MWR Technical Implementation
1 Technical implementation
Instrument set up
- Continuous monitoring of MWR via remote access as well as a webcam (particularly the microwave transparent radome) are strongly suggested.
- Operational MWR are mostly provided with an heated blower system to avoid/reduce the accumulation of water/ice on the radome. It is suggested to switch on the heater, when the relative humidity exceed the 70%.
- Even though the commercial MWRs can are quite heavy, it is recommended to fix the radiometer on the ground or add further weights to the stand for preventing damage due to very strong wind.
- Birds show the terrible habit to damage the radome. Although visual inspection can reduce the impact of this problem, very good results (at least with seagulls) have been obtained by using nylon strings and nails above and near the radome (see picture).
- Pure water should be use to periodically clean the radome window of MWR to prevent the reduction of the radome hydrophobic behavior; if a IR camera is used, also the lens and the gold mirror should be cleaned. Care should be used when using a camera in a marine environment, due to possible damages of the IR camera lens coating.
Data processing and quality control
- To allow a complete reanalysis of data, the storing of uncalibrated data, including the types of operational mode and the automatic calibrations of MWR, and of all the possible ancillary data (meteorological parameter, rain detection, ...) is necessary.
- Although most commercial MWR are equipped with rain sensors warning for the presence of rain, it is advisable to compare these data with other measurements such as webcam, IR camera or rain gauge to avoid of eliminating a too few or, more a too great probably, number of data.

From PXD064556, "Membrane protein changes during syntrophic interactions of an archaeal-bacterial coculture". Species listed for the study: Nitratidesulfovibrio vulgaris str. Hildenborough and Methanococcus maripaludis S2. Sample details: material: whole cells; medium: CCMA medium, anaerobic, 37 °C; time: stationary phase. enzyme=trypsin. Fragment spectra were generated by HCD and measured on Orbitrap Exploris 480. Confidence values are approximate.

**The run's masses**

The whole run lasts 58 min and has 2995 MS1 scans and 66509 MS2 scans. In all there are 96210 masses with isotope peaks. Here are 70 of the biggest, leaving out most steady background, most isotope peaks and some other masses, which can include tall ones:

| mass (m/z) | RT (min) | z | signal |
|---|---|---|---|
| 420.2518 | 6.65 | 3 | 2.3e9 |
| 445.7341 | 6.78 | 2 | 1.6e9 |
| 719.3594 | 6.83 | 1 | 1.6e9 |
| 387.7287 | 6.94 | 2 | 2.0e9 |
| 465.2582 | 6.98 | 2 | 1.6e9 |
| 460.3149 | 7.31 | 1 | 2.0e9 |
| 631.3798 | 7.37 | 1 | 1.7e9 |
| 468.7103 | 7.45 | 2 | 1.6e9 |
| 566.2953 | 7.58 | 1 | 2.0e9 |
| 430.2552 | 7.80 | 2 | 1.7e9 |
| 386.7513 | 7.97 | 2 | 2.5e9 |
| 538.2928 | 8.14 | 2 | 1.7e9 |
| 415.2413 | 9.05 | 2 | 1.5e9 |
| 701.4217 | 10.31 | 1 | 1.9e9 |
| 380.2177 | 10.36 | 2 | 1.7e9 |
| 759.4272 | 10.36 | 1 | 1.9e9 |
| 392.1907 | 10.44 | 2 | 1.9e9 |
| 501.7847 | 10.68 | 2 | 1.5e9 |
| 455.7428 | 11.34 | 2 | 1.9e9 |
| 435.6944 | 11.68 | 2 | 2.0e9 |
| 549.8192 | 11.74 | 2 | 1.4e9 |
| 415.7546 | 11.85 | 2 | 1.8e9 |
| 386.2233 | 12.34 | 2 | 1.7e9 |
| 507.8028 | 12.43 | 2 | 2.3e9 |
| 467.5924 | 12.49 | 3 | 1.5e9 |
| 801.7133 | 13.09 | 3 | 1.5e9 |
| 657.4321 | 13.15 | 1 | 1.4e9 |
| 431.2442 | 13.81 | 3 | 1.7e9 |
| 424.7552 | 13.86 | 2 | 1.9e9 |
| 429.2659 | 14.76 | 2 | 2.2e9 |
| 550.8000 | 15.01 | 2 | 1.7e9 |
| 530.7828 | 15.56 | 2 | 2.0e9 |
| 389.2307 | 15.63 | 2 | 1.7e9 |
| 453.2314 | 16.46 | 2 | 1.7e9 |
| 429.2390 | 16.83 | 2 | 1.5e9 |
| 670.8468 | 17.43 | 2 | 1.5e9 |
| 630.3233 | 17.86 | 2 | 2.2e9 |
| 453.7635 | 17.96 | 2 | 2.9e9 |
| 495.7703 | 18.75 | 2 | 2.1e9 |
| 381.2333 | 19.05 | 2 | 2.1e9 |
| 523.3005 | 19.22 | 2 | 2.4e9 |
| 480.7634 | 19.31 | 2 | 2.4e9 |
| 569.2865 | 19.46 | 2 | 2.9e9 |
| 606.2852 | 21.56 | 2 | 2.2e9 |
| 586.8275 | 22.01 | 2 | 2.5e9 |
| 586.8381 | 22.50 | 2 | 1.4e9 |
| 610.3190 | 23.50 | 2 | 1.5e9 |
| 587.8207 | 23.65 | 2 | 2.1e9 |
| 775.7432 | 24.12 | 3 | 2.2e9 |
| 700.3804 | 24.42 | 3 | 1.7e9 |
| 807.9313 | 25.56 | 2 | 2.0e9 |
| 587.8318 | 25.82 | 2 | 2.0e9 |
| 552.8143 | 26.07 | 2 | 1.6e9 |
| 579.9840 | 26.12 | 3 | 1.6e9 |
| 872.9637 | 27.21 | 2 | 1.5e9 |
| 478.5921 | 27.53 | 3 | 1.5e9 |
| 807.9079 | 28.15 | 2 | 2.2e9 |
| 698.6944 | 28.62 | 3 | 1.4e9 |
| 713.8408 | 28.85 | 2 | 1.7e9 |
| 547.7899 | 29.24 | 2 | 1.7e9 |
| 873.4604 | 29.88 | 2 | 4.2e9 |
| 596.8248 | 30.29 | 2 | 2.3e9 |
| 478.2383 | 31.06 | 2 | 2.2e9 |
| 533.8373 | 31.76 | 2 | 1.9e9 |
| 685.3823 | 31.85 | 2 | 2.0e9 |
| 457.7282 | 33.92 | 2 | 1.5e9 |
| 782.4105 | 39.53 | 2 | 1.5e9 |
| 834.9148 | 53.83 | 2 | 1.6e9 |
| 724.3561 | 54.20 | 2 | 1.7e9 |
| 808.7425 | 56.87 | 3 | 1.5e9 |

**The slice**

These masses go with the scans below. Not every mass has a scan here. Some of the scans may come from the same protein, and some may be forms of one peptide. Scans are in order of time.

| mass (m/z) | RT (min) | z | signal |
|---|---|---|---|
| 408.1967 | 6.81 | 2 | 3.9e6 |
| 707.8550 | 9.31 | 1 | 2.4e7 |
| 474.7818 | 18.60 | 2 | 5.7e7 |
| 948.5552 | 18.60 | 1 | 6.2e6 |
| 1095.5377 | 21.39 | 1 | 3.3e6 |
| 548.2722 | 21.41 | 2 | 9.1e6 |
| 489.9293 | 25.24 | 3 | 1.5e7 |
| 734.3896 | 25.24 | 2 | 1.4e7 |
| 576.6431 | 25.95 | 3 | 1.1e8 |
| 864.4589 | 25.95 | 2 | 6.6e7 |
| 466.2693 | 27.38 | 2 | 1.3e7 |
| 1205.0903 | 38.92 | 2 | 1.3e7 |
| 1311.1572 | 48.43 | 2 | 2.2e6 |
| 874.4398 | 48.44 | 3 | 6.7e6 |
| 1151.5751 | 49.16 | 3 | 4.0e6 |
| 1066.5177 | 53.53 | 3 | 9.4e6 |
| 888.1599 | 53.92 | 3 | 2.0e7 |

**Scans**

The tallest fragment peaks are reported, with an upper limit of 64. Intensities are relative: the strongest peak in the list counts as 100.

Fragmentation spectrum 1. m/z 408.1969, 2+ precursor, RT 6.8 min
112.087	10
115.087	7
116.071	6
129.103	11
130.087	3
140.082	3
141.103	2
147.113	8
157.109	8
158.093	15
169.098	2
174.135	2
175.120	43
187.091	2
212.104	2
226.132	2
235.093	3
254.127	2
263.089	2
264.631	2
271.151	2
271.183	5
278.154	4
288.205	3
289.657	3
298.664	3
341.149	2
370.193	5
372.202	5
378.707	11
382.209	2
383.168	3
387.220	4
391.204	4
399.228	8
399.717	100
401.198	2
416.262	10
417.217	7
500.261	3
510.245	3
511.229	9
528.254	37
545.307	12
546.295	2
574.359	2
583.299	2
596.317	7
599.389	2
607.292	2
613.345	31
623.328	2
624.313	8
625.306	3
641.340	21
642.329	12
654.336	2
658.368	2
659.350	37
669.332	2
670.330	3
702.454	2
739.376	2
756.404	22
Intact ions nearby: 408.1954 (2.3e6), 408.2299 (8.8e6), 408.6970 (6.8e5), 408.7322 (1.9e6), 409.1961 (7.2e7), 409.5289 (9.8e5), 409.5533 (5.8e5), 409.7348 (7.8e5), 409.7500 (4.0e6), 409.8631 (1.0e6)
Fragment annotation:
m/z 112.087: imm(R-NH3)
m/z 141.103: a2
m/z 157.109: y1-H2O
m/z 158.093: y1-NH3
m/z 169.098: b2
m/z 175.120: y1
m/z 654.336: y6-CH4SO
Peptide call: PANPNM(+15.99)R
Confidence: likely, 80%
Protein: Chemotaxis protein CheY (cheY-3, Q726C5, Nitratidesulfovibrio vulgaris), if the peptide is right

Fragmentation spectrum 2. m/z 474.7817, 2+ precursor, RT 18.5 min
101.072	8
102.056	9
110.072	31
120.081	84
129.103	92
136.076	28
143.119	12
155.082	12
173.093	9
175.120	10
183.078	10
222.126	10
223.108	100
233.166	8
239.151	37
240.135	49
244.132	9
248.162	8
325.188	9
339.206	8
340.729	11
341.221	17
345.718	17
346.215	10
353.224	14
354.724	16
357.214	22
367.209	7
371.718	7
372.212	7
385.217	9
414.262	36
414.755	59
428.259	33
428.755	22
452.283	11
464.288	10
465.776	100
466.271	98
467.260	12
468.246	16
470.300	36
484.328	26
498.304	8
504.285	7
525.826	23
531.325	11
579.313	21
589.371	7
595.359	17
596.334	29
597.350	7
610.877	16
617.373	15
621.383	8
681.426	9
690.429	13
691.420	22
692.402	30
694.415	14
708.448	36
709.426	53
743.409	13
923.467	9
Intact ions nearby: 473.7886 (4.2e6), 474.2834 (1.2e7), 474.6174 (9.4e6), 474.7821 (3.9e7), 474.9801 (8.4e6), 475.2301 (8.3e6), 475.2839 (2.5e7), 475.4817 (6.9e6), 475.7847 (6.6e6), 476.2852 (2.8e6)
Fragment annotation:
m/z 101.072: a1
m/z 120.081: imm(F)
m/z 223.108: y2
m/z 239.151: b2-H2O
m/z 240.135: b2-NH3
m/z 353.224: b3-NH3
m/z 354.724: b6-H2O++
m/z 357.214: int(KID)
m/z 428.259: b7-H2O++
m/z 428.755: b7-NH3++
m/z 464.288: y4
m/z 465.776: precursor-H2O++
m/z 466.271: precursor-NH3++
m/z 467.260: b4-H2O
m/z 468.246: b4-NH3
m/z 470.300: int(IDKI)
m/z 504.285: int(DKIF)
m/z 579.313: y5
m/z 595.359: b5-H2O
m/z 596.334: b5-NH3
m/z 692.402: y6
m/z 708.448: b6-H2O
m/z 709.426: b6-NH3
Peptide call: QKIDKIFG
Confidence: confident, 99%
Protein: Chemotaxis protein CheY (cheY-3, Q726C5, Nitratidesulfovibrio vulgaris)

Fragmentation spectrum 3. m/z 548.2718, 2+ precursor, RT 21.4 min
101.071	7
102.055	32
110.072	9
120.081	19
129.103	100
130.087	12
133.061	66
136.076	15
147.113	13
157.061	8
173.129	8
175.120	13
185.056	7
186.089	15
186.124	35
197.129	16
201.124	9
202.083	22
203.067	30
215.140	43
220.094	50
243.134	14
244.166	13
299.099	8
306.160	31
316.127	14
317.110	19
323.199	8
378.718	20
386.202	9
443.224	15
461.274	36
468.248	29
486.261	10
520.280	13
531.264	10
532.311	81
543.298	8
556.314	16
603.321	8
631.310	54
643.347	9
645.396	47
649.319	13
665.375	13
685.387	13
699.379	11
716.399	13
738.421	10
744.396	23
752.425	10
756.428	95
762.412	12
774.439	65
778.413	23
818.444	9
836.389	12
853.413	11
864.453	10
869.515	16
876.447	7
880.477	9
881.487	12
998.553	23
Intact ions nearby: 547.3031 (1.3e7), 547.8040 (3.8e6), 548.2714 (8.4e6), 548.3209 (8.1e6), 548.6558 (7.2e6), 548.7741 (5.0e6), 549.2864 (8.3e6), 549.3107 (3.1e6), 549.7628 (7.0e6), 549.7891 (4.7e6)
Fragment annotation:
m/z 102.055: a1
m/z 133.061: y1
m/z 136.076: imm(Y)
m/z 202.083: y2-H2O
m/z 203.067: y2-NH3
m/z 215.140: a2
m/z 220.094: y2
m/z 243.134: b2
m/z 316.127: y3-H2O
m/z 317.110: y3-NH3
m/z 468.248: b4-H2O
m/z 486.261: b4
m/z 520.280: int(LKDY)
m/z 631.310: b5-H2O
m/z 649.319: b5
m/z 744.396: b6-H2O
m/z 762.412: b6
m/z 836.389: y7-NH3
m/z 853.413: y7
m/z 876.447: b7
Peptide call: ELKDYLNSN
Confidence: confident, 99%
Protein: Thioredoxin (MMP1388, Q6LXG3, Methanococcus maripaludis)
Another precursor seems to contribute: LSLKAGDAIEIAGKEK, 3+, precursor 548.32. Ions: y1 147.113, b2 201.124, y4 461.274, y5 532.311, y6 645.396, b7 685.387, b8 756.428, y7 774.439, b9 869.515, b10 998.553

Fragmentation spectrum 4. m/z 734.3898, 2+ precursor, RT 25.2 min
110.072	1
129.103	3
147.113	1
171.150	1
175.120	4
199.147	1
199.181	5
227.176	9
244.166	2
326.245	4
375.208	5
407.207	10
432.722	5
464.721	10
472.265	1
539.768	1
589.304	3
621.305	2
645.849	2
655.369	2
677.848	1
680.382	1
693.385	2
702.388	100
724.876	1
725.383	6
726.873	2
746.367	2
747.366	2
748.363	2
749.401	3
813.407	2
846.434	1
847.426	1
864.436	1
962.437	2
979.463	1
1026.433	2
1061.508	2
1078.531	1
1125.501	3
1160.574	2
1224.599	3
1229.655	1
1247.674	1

- Non-physical values of brightness temperature (i.e. lower than 2.7 K or greater of 330 K) as well as of IWV and LWP can be also used to detect possibly malfunctioning.
- In spite of using different automatic quality controls, a “by eye” inspection of quick look brightness temperature is recommended in order to assure a complete quality control of data that can evidences also not meteorological disturbances such as humans, bird, sun, moon, aircraft...
2 Tips and recommendations
For HATPRO users
Sky tipping calibration on the water vapour line
Due to the declared high stability of the RPG’s instrument the manufacturer suggests to not use sky tipping calibration, but only nitrogen calibration to be repeated each 6-8 months. The user that decides to perform sky tipping calibrations is suggested to perform bilateral sky tipping calibrations using the default thresholds as suggested by the manufacturer. To observe eventually bias or derivation of the measurements between different calibrations (especially in case of nitrogen calibration) it is suggested to compare the brightness temperature measured immediately after the nitrogen calibration.
The standard nitrogen calibration frequency is around 6 months or whenever the instrument it is moved from a location to another. The RPG manufacturer suggests to perform the nitrogen calibration without cover the radiometer with plastic foil or similar differently as reported in previous versions of the user manual (i.e. it is recommended to wrap a plastic foil around the load+radiometer (wind protection) during absolute calibration to avoid the formation of condensed water above the liquid surface (caused by wind etc.) ). After filling the liquid nitrogen container it is suggested to check that the black absorber does not float and it is completely immersed in liquid nitrogen. After the nitrogen calibration the polystyrene container should be emptied from the nitrogen and put in vertical position in a way that nitrogen residuum could run out; this helps the maintaining of the black absorber.